cigarette-maker Brascuba, a joint venture between Cuba and the Brazilian
subsidiary of British American Tobacco BATS.L.

There is no escaping the state’s central planning. Foreign firms in
joint ventures must order raw materials a year ahead of time. Property
is leased from the state, it is not up for sale.

Cuba regularly draws up a portfolio of projects it wants foreigners to
help with. The latest one, issued in November, outlines 246, most of
them joint ventures, that need investments totaling $8.7 billion.

In one of the most attractive sectors, tourism, the portfolio lists five
construction projects; two golf resort developments; and contracts
to manage 33 existing hotels.

But the government rarely tries to force its Marxist ideology on foreign
partners as long as Cubans do not get rich.

“To the contrary. They demand that the business grow and generate more
profits every year,” Carpenter said.

One of the largest foreign firms in Cuba is Brazil’s Odebrecht
[ODBES.UL], which built a $900 million port at Mariel, the centerpiece
of an economic development zone designed to attract capitalist ventures
with a more liberal import-export regime.

Odebrecht wants to build a plastics factory there and it also has deals
to expand Havana’s international , operate a sugar refinery, and
build two hotels.

Mauro Hueb, head of Odebrecht’s operations here, says the advantages of
operating in Cuba include an educated, low-cost workforce and low
logistical costs, and that to take advantage a company needs to learn
and respect local .

“You have to have the capacity to adapt,” said Hueb. “Here in Cuba, we
consider ourselves a Cuban company.”

Other successful ventures, some with U.S. stockholders, include Sherritt
and French builder Bouygues BOUY.PA. Swiss conglomerate Nestle NESN.VX
has a bottled water and soft drinks business. Spanish hoteliers
Hotels International MEL.MC, and NH NHH.MC have established
footholds in tourism and global beer giant Anheuser-Busch InBev ABI.BR
brews Cuban suds.


Cuba’s communist government first opened to international firms in the
1990s amid economic crisis caused by the collapse of the Soviet Union,
its main ally and benefactor.

Results have been mixed. Cuba says around 60 percent of foreign
investment projects begun since the 1990s have had to close. Sometimes
it kicks foreign partners out, saying they failed to live up to their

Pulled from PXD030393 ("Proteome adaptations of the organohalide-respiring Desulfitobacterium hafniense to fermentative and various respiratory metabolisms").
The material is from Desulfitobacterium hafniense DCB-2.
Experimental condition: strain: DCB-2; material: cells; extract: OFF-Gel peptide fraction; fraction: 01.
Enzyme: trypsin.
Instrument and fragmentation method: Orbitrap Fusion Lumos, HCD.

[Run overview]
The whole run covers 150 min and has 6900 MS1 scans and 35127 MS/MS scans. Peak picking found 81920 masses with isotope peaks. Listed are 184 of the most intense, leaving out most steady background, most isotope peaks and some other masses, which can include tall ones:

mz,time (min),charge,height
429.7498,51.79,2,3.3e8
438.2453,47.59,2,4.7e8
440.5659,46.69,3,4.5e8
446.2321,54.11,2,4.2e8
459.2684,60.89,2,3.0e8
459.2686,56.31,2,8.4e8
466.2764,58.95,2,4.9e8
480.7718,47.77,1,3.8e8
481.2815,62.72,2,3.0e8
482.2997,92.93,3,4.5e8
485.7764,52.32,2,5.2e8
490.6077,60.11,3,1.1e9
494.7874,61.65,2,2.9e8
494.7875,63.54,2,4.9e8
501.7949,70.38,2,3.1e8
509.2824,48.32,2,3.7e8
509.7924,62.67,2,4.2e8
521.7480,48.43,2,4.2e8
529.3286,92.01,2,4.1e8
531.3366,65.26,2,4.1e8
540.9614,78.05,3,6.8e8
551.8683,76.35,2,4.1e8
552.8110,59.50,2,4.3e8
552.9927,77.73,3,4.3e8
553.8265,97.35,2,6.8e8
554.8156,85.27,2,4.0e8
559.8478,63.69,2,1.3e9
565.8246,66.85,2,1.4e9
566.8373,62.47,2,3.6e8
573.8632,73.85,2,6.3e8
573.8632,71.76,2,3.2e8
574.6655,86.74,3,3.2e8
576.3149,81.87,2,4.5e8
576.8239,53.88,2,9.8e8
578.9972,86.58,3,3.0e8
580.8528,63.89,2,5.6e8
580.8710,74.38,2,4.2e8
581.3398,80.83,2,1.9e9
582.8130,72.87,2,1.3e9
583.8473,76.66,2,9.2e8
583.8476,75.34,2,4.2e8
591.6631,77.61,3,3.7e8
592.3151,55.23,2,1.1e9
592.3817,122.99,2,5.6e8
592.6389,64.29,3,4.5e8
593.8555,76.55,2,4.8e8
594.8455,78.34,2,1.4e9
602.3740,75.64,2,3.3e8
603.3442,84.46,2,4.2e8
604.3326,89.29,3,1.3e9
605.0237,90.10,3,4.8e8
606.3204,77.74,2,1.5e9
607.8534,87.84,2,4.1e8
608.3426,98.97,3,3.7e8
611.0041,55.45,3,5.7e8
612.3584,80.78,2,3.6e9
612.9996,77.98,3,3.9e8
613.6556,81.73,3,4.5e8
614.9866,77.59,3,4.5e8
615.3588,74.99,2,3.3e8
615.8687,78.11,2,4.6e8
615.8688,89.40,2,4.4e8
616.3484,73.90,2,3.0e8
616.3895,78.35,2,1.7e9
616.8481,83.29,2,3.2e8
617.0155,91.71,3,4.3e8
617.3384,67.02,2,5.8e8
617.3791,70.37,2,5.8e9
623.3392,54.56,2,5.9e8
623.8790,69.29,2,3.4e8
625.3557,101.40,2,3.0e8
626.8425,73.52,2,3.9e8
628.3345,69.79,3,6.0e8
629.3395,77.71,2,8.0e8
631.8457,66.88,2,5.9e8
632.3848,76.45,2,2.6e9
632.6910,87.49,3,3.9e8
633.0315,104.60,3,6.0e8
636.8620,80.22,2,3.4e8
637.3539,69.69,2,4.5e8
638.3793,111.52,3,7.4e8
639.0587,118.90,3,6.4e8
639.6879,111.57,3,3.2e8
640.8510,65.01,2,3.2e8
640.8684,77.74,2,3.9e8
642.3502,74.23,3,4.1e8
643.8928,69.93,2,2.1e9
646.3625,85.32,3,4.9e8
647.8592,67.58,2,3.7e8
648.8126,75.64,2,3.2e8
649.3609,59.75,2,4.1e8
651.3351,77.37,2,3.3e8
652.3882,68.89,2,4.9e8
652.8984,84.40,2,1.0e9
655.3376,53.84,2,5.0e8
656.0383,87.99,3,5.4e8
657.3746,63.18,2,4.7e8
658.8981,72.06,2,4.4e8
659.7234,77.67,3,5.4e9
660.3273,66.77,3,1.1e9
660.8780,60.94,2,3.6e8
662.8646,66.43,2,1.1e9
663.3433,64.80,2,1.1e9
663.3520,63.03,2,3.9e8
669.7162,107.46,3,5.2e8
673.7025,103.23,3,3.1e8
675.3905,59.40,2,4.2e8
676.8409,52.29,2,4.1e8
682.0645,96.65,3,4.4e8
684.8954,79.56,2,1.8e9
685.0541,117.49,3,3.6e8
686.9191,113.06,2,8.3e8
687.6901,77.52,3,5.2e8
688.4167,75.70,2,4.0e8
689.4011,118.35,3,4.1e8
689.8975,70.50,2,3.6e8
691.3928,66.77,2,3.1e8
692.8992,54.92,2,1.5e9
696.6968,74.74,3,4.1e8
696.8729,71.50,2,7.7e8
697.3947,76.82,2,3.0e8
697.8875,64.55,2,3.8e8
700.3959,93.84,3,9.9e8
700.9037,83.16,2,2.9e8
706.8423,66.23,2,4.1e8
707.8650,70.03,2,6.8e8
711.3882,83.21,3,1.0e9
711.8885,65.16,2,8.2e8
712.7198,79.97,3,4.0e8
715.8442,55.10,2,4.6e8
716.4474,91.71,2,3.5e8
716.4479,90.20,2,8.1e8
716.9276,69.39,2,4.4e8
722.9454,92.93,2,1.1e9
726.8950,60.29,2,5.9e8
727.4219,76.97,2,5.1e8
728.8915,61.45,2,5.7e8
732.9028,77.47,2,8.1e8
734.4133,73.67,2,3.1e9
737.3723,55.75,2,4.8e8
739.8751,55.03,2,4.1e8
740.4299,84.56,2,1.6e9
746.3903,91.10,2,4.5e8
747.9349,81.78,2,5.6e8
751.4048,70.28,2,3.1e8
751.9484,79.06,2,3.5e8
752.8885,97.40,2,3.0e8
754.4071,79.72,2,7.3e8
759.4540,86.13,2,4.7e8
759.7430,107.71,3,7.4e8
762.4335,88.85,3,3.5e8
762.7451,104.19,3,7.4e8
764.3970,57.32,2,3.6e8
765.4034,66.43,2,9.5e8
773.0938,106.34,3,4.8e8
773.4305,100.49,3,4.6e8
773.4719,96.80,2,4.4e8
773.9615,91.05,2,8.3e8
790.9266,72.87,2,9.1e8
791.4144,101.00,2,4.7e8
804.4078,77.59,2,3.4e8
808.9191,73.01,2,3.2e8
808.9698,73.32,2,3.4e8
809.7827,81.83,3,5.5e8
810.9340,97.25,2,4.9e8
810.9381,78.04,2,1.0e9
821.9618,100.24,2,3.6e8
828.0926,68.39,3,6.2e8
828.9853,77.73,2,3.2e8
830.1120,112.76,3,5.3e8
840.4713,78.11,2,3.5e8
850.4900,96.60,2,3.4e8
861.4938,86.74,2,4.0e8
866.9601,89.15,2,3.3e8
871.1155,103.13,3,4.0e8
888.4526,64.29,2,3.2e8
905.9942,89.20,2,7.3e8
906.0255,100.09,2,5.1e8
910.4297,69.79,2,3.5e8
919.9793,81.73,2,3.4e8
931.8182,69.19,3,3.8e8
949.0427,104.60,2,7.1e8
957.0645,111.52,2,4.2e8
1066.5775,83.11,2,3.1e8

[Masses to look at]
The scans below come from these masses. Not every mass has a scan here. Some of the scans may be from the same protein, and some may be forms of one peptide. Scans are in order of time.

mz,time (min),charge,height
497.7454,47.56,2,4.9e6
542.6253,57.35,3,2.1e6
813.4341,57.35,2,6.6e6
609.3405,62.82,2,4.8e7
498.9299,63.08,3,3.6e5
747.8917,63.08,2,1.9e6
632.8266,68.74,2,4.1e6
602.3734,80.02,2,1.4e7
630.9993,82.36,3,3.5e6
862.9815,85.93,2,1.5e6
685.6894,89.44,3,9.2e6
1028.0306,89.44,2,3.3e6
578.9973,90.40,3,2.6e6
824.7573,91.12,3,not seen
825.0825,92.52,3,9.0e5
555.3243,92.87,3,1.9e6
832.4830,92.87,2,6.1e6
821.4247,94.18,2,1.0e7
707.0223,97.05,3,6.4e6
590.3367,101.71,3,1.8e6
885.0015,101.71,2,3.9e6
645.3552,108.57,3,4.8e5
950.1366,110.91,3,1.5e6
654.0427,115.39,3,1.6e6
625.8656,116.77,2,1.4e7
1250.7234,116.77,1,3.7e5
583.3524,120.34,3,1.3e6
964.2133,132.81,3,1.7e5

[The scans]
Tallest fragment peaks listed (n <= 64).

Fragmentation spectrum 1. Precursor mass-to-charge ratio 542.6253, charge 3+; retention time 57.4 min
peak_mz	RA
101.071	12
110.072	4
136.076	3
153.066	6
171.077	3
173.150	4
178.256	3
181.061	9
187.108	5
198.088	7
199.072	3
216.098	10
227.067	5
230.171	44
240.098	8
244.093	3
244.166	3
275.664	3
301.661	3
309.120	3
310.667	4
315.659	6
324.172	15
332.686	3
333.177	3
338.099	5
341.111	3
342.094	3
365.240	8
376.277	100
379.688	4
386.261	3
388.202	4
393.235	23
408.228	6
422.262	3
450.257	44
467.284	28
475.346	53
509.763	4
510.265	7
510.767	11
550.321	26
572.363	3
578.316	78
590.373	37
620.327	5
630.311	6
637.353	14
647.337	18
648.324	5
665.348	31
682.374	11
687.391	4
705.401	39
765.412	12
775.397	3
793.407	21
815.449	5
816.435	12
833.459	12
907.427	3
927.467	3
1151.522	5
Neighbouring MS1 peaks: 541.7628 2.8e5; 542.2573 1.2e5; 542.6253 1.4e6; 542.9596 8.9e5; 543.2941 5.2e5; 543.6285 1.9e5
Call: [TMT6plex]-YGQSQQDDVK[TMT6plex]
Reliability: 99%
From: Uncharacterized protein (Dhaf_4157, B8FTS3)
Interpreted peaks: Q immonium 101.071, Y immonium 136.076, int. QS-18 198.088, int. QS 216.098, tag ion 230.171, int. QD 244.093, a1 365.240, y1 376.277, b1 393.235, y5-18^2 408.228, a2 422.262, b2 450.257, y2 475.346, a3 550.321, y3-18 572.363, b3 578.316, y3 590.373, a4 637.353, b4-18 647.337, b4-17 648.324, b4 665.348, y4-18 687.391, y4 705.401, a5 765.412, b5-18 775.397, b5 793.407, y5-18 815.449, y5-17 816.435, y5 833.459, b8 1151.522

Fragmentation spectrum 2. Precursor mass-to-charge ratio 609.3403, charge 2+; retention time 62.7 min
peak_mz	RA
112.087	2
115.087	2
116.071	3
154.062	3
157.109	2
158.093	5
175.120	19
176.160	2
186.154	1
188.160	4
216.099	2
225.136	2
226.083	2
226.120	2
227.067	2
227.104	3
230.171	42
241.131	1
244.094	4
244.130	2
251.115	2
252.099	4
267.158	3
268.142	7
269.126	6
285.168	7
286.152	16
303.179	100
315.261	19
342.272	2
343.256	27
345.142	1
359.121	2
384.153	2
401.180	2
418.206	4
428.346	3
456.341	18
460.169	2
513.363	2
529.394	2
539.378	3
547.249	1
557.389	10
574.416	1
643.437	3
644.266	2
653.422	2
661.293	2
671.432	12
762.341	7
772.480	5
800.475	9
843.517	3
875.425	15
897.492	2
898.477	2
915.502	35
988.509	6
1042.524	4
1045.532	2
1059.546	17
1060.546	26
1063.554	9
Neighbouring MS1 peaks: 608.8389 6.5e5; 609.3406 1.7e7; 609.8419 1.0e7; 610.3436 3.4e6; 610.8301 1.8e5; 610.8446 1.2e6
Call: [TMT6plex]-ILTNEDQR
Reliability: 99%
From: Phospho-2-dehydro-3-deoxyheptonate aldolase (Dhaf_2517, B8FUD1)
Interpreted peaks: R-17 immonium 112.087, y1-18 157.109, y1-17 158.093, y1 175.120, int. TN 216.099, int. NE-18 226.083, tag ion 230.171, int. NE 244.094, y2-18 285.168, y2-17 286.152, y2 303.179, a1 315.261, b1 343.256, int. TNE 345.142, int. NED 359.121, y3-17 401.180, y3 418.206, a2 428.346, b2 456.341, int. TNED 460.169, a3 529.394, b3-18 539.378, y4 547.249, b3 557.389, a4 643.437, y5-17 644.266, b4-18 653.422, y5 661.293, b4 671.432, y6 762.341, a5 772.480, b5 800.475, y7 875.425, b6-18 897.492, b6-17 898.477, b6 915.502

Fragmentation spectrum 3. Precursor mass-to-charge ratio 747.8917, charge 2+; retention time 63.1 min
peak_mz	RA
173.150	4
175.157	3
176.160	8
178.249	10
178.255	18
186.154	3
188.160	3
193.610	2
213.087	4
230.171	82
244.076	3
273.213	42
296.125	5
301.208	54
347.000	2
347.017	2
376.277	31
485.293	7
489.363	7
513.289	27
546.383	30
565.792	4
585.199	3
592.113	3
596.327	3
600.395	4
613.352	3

side of the deal. Sometimes the companies leave on their own.

The corporate landscape is still sparse, with only around 100 direct
investment projects and a similar number of deals in which foreigners
manage a Cuban company without an equity stake.

While U.S. firms hope the normalization of relations and economic
reforms under way in Cuba will improve the investment climate, experts
say change will be gradual.

For years, foreigners’ biggest complaints have been the lack of control
over labor, the uncertain legal environment, and the multiple layers of
bureaucracy to get a project approved.

“Forget owning a piece of the rock. The most you can hope for is a 50-50
venture with a state-run partner,” a European economic attaché said.
“And that will be the exception. The rule remains a minority interest.”

British-Dutch consumer goods giant Unilever ULVR.LUNc.AS became the
first major corporation to enter Cuba after the fall of Soviet communism.

Desperate for hard currency and consumer products, Cuba agreed to a
50-50 venture on a factory complex but when the 15-year deal came up for
renewal it insisted on majority ownership. Unilever left the country
although it is now in discussions on returning, several sources familiar
with the talks said.

When business goes wrong, it can be dire.

An extreme example is that of Canadian businessman Cy Tokmakjian, who
served three years in jail for bribery and other charges before being
freed in February.

Tokmakjian had done business in Cuba for 20 years, then suddenly was
in 2011 and his company shuttered as prosecutors accused him of
wooing officials and their families with gifts. His company called it a
“travesty of justice”.

Stephen Purvis, the former development director of British investment
fund Coral Capital who built hotels and planned a golf course in Cuba,
was arrested in 2011 in a crackdown on corruption.

Purvis said he was falsely accused by a rival, interrogated for five
days, and denied a lawyer for a month. He was eventually after
being convicted on a minor charge.

“There is a virtual 100 percent conviction rate,” Purvis said. “Once
detained you will be charged and found guilty. It’s just a question of
what for.”

(Reporting by Daniel Trotta and Marc Frank; Editing by Kieran Murray)

Source: Cuba Inc. open to foreign capitalists, but within limits |
Business | Reuters –